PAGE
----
Wednesday, March 11, 2009

Exclamation points

"A fellow jaded script reader" sent me an email last week, asking me to "Please do a blog about the obnoxious overuse of exclamation points, underlining, bold, or italics in DP. How many times have you seen: "That's right, Steve has a twin!" Just because a writer uses an exclamation point, it doesn't make their lame plot twist surprising. Uggghhhh."

For the most part, I agree with "Jaded," though he's really talking about two annoying things - exclamation points and asides to the reader. This happens to be one of those times where I'm reluctant to make a blanket statement against them. I agree, it's annoying as all heck most of the time. The real problem is that the writers who use these kinds of asides use them a lot.

And yet, I can see instances where this sort of aside might be helpful, particularly when the implications it underlines are going to be more clear when performed than when written. In other words, if "Steve has a twin!" is a reveal that comes out visually (say through a character looking at pictures, or a scene that shows Steve with his twin without having them speak or confirm their relationship), without dialogue that explains it to the audience, it might not be a bad idea to include that note. Every now and then I read a script where those clues are essential to understanding the twist. Of course, those scripts are also often so badly written - and overwritten - that a reader needs that explanation to make sense of it.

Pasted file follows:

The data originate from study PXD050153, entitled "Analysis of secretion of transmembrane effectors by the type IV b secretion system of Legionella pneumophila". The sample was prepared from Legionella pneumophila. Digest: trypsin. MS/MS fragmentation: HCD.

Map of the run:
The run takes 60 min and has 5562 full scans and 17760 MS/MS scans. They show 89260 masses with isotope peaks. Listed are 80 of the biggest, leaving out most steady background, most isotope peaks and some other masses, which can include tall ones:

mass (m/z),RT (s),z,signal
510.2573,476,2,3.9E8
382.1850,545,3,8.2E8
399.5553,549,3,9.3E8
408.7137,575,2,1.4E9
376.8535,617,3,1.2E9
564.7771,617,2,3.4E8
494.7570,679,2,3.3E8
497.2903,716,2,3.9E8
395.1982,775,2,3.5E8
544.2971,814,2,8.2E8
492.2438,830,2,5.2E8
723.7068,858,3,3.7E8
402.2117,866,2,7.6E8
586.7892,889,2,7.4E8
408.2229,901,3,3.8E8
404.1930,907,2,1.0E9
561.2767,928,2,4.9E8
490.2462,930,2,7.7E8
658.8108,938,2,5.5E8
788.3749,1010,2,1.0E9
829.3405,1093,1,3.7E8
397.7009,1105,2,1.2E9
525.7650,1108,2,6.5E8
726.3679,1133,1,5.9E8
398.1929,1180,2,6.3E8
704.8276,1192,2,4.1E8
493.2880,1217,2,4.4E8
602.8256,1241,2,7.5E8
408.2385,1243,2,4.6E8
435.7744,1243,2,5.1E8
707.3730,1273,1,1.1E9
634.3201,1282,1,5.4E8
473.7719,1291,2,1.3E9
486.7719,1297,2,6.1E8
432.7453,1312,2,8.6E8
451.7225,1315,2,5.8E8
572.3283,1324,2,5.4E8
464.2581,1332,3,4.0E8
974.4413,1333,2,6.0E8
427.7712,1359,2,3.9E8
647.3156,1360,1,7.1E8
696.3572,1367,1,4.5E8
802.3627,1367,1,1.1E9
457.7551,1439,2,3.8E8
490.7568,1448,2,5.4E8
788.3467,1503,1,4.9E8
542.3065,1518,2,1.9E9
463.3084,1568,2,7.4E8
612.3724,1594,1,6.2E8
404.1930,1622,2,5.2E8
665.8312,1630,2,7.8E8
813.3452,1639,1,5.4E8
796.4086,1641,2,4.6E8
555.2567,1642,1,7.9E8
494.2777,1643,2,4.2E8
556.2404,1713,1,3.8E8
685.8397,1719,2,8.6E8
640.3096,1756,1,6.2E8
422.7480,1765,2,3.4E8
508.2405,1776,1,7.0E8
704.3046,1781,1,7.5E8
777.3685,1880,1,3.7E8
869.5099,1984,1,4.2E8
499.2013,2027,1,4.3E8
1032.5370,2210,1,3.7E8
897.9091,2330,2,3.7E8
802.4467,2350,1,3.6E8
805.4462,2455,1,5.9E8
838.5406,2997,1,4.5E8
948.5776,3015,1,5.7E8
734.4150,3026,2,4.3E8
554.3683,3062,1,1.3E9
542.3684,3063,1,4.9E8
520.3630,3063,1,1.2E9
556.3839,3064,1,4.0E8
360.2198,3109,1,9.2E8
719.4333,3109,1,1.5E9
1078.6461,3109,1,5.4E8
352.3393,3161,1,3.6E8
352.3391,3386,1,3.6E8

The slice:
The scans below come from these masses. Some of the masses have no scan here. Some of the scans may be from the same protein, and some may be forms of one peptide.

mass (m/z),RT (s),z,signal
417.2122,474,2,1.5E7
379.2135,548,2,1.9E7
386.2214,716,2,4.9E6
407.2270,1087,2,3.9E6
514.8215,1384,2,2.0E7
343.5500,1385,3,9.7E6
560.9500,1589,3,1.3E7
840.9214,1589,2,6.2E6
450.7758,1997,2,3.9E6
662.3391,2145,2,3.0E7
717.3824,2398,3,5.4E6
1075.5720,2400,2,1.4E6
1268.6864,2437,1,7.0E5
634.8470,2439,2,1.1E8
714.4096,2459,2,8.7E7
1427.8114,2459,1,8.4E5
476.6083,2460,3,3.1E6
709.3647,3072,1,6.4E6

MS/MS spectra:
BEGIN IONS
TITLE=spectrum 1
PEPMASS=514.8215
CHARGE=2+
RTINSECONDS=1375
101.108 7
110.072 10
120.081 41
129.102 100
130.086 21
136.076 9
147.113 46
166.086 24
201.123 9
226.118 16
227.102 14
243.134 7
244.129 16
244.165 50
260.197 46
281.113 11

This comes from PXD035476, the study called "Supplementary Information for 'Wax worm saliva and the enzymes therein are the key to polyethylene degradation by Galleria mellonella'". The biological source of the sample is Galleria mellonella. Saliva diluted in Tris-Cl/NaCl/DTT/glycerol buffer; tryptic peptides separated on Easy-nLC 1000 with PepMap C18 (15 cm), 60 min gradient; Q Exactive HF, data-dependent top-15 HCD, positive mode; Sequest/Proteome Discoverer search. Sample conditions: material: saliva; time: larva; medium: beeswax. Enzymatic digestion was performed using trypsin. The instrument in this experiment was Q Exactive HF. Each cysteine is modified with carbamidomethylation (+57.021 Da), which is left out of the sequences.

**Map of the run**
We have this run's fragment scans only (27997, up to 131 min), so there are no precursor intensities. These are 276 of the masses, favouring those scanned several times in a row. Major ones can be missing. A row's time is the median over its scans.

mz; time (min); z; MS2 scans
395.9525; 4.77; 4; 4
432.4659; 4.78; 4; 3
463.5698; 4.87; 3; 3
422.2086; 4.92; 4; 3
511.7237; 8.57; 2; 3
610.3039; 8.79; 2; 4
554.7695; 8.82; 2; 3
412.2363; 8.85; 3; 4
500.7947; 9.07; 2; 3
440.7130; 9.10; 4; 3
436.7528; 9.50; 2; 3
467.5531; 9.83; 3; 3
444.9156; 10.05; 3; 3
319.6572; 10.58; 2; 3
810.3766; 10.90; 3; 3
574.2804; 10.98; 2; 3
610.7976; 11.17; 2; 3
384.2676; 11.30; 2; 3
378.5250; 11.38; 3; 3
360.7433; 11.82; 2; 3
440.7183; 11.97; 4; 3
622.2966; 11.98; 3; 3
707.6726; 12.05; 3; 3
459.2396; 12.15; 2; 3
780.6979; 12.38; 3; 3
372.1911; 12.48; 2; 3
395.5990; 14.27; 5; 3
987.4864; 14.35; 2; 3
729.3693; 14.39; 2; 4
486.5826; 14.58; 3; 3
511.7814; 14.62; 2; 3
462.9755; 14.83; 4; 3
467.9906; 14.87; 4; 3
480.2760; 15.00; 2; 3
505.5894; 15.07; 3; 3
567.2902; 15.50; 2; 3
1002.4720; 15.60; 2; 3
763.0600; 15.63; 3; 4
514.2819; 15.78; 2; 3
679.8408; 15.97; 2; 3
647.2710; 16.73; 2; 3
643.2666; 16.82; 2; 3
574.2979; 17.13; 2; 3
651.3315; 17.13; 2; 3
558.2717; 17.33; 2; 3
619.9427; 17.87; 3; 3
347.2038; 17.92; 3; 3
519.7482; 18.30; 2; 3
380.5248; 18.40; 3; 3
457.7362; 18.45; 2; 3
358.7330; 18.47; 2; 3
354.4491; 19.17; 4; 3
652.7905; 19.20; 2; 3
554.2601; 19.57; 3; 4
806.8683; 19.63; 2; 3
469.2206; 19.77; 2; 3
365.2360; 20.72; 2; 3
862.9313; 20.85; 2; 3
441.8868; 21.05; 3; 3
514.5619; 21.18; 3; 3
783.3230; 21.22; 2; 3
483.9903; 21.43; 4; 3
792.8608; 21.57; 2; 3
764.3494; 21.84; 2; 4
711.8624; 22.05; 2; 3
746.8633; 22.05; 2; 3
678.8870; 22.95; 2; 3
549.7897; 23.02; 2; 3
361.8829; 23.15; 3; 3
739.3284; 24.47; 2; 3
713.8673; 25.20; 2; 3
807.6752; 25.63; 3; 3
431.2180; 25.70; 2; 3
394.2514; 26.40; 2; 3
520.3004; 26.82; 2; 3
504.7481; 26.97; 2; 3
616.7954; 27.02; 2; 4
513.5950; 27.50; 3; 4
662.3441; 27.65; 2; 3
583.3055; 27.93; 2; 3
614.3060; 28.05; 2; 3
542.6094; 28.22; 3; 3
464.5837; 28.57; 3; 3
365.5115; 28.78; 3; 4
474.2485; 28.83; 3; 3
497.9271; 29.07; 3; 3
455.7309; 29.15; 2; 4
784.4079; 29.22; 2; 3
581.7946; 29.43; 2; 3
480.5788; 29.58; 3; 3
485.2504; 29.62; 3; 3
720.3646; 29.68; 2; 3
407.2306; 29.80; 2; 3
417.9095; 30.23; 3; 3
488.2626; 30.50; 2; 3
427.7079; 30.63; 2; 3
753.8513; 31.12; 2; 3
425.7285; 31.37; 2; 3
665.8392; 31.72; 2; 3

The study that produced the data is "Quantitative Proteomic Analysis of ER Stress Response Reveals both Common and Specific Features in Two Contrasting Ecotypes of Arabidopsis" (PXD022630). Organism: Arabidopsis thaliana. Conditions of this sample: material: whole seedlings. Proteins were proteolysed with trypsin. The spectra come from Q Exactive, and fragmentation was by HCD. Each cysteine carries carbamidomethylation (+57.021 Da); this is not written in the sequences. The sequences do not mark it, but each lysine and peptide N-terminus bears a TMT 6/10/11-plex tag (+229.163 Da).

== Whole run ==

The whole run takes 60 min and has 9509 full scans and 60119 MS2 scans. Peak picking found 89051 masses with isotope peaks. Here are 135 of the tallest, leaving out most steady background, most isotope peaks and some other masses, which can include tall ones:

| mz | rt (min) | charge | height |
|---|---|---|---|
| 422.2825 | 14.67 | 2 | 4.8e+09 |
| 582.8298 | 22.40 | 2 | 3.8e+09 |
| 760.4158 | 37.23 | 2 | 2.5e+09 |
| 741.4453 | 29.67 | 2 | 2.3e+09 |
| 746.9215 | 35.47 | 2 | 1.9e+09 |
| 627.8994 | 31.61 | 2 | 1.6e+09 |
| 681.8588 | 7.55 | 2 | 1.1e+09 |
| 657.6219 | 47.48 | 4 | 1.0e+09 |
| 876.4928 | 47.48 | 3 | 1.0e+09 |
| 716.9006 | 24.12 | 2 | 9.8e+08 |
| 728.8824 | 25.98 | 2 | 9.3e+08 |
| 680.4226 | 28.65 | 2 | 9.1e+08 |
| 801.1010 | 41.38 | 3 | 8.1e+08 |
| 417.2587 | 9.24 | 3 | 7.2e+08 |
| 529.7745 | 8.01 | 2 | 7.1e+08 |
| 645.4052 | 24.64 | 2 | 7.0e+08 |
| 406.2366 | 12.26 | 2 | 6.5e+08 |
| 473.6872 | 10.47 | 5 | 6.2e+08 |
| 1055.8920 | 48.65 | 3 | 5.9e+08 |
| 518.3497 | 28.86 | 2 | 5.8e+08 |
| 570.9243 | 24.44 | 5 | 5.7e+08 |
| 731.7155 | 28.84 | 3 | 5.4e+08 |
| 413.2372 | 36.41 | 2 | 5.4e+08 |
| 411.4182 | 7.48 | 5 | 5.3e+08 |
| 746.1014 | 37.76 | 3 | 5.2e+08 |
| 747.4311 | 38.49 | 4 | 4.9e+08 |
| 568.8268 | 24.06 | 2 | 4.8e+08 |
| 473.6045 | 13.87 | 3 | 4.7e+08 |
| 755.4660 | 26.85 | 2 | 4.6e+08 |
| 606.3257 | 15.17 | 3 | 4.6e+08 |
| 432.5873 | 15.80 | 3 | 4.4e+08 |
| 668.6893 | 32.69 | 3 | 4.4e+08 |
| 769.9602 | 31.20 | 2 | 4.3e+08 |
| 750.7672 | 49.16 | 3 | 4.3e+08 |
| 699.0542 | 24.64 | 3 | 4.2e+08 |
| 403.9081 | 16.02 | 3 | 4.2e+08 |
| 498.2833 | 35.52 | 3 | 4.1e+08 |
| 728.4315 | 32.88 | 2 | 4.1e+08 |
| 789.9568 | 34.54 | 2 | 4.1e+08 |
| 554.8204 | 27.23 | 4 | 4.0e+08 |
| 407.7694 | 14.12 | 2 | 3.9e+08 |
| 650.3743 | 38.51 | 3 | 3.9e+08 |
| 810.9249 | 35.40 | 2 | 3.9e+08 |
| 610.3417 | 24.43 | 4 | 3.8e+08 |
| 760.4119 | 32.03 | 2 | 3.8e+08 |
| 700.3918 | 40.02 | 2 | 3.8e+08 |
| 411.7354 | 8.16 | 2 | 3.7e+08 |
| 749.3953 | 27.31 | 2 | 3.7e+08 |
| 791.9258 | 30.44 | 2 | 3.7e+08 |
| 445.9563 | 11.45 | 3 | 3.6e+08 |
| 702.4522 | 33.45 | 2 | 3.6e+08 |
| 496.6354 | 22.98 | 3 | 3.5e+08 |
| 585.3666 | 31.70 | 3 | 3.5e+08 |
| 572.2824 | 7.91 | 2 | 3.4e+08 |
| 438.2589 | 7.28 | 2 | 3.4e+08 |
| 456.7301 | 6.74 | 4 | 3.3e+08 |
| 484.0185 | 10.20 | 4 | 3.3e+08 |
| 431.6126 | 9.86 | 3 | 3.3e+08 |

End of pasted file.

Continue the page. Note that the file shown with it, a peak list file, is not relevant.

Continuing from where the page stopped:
"Jaded" does have a point, though, and if you're finding that your readers require a note like this to understand your plot twists, it might be worth going back and making sure that you've set up these twists properly. Then, if you do include such a note, be conservative with the italics, exclamations and underlining. Use no more than one of those at a time. Also, since these kinds of notes are often seen as a crutch, limit them. My gut feeling is that three of these are the most that should be in any script. Don't leave your audience feeling you have such little regard for their intelligence that they need every twist spoon-fed to them.

1 comment:

  1. Great point. As an apiring writer I've been trying to read as many television scripts as I can. One I recently read use elipses after almost every scene description leading to the next scene. It really became distracting from the story.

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